Wednesday, February 12, 2020

‘White House said to be drafting architecture executive order’

Courtesy Khan Academy

By Operative Masonry, we allude to a proper application of the useful rules of architecture, whence a structure will derive figure, strength, and beauty, and whence will result a due proportion and a just correspondence in all its parts. It furnishes us with dwellings and convenient shelter from the vicissitudes and inclemencies of seasons; and while it displays the effects of human wisdom, as well in the choice as in the arrangement of the sundry materials of which an edifice is composed, it demonstrates that a fund of science and industry is implanted in man, for the best, most salutary, and beneficent purposes.

Middle Chamber Lecture
Grand Lodge of New York

A flurry of media reports last week claim a presidential executive order is being drafted that would make neo-classical the sole style of architecture for most future federal government buildings.

The president of the United States is empowered by law to issue executive orders to govern operations of the Executive Branch of the federal government. Donald Trump has made three such orders in 2020, but that being discussed in the media is not among them.

Predictably, most media coverage is not only negative, but also near hysterical. The story broke February 4 in Architectural Record. The next day, ArtNet News reports:

In a new executive order that’s quickly drawing comparisons to fascist ideology, President Trump plans to re-integrate “our national values into Federal buildings.”

Titled “Making Federal Buildings Beautiful Again,” the order seeks to rewrite the Guiding Principles for Federal Architecture to ensure that the “classical architectural style shall be the preferred and default style” for new buildings, according to Architectural Record, which obtained a draft of the document.

The order denounces the quality of architecture since the Guiding Principles were first issued in 1962 by former New York Senator Daniel Patrick Moynihan, and cites Brutalism and Deconstructivism as examples. It specifically calls out the U.S. Federal Building in San Francisco, the U.S. Courthouse in Austin, and the Wilkie D. Ferguson, Jr. U.S. Courthouse in Miami in particular for having “little aesthetic appeal.”


J. Edgar Hoover Building in Washington, DC.

U.S. Federal Building in San Francisco.

Wilkie D. Ferguson, Jr. U.S. Courthouse in Miami.

The New York Times, which would advocate for cancer if the Trump-appointed Surgeon General of the United States discovered its cure, offers this headline on its Art & Design Section last Friday:

on Architectural Diversity
Weaponizes Greek Columns

For God’s sake.

The Art Newspaper, quoting Pulitzer-winning architecture critic Paul Goldberger, says:

Many policies that we’re seeing now seem to be about exclusion, and now it’s in the realm of architecture. It’s a terrible mistake and it’s inconsistent with an enlightened, liberal democracy. Perhaps it was a mistake to think that architecture would not come under this spotlight.

Conversely, writing in the Wall Street Journal, Myron Magnet, author and winner of the National Humanities Medal, explains:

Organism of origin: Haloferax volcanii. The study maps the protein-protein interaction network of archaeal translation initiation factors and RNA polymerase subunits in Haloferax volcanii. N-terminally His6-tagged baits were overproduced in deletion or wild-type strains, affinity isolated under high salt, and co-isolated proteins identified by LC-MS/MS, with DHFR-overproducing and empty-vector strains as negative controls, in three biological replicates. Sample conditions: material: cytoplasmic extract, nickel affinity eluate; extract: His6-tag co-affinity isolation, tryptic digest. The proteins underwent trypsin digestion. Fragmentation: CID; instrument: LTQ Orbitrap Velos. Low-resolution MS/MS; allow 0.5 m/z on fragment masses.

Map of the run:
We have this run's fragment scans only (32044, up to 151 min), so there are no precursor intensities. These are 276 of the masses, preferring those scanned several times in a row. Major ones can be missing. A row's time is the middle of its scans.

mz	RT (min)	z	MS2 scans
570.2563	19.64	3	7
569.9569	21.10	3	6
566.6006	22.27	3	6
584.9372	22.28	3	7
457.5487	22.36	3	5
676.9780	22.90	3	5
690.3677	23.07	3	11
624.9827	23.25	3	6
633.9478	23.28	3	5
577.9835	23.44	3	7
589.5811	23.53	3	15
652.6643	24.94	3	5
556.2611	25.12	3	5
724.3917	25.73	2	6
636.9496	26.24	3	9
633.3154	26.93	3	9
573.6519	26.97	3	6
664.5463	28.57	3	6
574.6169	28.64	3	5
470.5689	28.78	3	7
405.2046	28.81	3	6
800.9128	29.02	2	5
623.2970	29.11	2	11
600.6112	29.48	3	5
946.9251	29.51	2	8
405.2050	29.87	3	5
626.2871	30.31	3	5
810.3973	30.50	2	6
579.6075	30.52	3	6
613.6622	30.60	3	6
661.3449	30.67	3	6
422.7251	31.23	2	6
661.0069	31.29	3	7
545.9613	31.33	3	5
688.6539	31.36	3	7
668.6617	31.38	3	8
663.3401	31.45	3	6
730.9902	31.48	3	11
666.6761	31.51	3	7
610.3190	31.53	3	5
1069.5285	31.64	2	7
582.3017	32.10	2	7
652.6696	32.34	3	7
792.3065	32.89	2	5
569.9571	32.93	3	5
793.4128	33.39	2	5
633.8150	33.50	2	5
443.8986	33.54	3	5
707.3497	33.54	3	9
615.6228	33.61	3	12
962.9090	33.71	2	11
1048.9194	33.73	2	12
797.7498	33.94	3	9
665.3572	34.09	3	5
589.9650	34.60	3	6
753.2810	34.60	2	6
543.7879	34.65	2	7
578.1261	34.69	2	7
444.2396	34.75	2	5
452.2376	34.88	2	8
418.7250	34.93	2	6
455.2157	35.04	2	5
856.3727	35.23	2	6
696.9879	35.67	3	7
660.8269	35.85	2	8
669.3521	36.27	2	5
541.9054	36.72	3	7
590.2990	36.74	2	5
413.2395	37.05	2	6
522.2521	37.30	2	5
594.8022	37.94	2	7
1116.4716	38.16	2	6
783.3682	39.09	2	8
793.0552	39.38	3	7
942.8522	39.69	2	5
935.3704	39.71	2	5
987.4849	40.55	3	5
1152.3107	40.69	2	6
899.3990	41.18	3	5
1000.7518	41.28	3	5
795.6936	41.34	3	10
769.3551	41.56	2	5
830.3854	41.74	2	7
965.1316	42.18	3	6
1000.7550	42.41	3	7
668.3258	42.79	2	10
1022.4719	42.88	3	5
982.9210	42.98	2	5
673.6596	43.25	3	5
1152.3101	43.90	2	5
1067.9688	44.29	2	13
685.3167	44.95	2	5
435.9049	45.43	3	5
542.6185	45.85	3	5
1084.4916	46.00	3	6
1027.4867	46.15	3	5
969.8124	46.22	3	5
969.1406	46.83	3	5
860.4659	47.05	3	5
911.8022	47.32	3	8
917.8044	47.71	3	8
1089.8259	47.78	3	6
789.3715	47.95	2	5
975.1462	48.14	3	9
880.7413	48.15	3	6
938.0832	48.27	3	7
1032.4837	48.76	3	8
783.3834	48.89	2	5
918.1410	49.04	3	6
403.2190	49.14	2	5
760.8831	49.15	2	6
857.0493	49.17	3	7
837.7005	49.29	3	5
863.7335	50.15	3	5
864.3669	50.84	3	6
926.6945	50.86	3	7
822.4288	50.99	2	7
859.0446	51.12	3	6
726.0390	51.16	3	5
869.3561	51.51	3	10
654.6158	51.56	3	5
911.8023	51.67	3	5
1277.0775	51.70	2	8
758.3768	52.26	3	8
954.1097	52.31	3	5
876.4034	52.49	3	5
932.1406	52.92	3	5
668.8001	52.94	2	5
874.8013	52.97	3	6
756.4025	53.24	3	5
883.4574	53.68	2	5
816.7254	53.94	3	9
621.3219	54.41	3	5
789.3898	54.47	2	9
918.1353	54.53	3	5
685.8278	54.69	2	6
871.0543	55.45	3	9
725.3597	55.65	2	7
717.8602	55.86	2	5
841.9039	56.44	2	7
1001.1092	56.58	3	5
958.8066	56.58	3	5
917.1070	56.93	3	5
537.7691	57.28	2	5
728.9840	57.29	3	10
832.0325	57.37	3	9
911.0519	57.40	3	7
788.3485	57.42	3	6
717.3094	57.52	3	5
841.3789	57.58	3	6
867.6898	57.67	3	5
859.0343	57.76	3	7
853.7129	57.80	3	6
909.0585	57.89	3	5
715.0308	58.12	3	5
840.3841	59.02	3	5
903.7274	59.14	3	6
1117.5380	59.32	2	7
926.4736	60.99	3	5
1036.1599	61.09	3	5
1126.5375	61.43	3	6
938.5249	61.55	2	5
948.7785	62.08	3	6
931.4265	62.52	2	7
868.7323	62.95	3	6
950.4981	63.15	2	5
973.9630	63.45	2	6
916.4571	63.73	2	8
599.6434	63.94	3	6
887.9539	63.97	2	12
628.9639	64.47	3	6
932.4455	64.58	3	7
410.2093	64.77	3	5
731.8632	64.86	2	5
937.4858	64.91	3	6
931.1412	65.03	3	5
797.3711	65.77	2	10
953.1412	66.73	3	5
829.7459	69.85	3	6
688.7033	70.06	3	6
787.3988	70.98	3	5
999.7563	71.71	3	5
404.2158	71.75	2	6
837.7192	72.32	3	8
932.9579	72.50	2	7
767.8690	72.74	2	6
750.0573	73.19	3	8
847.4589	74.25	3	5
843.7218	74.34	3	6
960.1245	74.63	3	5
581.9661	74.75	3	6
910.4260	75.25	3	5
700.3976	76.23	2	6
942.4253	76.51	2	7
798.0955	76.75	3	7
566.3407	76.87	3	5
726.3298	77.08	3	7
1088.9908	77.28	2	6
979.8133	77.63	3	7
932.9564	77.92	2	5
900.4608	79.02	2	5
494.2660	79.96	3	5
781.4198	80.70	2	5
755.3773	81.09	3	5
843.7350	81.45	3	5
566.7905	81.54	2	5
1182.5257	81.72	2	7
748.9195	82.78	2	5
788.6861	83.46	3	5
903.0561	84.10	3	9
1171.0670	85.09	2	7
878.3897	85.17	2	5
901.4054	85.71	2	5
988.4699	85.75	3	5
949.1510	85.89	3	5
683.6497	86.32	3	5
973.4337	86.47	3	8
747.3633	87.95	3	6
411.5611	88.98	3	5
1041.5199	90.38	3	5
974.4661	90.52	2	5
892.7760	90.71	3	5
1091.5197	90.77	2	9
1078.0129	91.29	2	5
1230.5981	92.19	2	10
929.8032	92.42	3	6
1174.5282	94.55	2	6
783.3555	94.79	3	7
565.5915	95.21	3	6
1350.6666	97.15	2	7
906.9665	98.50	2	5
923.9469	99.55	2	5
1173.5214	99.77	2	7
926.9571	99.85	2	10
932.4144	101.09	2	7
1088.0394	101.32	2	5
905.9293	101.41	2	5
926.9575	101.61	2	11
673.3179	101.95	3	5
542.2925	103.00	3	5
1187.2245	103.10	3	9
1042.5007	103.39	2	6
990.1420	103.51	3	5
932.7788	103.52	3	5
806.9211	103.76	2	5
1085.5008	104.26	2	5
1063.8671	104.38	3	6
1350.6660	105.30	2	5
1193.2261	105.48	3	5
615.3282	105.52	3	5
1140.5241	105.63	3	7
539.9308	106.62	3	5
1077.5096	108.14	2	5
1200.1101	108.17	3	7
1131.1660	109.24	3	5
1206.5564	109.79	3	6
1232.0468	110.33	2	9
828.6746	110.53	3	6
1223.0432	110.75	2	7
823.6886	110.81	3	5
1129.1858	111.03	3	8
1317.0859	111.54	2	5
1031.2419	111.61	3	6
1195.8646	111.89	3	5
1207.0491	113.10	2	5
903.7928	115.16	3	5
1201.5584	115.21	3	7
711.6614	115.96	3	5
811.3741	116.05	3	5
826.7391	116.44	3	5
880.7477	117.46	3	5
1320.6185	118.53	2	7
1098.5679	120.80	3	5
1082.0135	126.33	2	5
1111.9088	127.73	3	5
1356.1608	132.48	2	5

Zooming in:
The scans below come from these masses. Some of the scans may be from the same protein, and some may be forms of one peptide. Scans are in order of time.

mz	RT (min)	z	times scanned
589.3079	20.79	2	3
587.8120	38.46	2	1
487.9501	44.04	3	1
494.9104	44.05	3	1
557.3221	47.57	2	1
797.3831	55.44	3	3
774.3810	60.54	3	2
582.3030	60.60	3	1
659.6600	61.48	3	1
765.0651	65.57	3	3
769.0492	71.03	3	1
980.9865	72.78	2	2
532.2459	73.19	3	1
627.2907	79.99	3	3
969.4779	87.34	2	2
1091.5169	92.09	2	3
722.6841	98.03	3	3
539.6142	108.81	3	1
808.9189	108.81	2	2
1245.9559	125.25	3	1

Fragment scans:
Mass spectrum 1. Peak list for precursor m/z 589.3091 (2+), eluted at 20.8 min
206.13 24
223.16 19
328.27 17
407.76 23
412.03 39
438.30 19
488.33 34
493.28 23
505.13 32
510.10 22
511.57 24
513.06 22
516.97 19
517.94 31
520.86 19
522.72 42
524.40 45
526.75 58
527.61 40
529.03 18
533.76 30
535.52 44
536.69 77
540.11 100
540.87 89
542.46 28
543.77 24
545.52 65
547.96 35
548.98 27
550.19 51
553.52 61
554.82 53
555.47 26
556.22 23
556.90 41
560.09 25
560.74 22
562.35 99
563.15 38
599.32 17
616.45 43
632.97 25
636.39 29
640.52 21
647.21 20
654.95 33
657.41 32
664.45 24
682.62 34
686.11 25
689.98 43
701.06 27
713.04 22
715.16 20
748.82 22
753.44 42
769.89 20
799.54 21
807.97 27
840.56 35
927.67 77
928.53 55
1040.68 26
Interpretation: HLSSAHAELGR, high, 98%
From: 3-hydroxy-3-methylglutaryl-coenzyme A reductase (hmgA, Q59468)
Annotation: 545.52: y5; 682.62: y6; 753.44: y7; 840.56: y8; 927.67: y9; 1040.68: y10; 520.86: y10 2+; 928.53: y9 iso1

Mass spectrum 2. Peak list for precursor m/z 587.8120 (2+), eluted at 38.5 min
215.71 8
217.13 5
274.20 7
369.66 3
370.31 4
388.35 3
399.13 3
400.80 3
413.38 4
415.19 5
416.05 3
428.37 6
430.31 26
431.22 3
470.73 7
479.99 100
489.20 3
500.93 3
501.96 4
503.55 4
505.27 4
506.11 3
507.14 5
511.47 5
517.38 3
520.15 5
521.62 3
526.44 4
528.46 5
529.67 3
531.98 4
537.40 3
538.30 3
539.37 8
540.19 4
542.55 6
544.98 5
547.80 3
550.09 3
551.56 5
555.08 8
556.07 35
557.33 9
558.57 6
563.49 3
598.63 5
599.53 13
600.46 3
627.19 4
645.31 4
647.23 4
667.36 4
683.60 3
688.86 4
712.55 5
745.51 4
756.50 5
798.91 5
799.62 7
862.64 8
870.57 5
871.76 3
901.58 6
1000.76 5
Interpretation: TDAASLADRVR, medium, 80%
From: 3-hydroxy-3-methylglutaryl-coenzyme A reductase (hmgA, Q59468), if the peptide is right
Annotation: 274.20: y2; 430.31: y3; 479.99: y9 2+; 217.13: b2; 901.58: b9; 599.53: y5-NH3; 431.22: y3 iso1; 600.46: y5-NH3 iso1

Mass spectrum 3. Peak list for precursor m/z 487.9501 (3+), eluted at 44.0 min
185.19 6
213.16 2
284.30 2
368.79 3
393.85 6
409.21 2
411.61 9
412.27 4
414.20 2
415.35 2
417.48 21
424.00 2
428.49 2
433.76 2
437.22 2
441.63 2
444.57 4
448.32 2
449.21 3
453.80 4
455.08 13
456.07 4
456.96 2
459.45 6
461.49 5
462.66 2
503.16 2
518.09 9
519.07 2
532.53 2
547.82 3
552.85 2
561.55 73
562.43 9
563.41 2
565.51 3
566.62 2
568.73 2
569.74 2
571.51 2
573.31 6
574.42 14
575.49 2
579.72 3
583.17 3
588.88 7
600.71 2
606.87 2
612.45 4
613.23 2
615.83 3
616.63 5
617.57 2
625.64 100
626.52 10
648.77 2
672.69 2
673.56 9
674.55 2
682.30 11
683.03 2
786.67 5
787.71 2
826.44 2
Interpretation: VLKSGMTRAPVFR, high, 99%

Architectural classicism is a living language, not an antiquarian straitjacket. Its grammar of columns and capitals, pediments and proportions allows a wide range of expression. Just look at the original genius with which Michelangelo marshaled that language in his era or Christopher Wren in his. It’s a language that constantly updated itself in America’s federal city, from the handsome 1790s White House to John Russell Pope’s sublime 1940s Jefferson Memorial and National Gallery of Art. In the language of classicism, buildings relate civilly to each other, forming harmonious cities—Venice or pre-World War II London—in which the whole adds up to more than the sum of its parts, however beautiful some may be. A bad classical building may be awkward or uninspired; it is never hideous. And all is based on human proportions and human scale.

Not so for the modernism that the proposed executive order discourages. Though modernism is an odd word for a style that’s now almost a century old, it began with an explicit European rejection of American architecture and a thoroughly 20th-century impulse toward central planning and state control. Modernism brought housing projects so bare and standardized that no worker wanted to live in them.

In City Journal, Catesby Leigh, past founding chair and fellow of the National Civic Art Society (which supports the executive order) writes:

One thing to be borne in mind at this politically charged juncture in our national life is that classicism is not an “ideology,” as some critics are charging. It is a formal language, with a vocabulary and syntax—originating with the classical column and its superstructure—geared to the idealization of structure in anthropomorphic terms. In other words, the classical language makes its appeal to us as embodied beings. It has shown itself supremely adaptable to changing social and technological conditions, and thoroughly receptive to regional inflections. Classicism is not, and never has been, a closed system. And it should come as no surprise that it has been used (and abused) by political regimes from one end of the ideological spectrum to the other.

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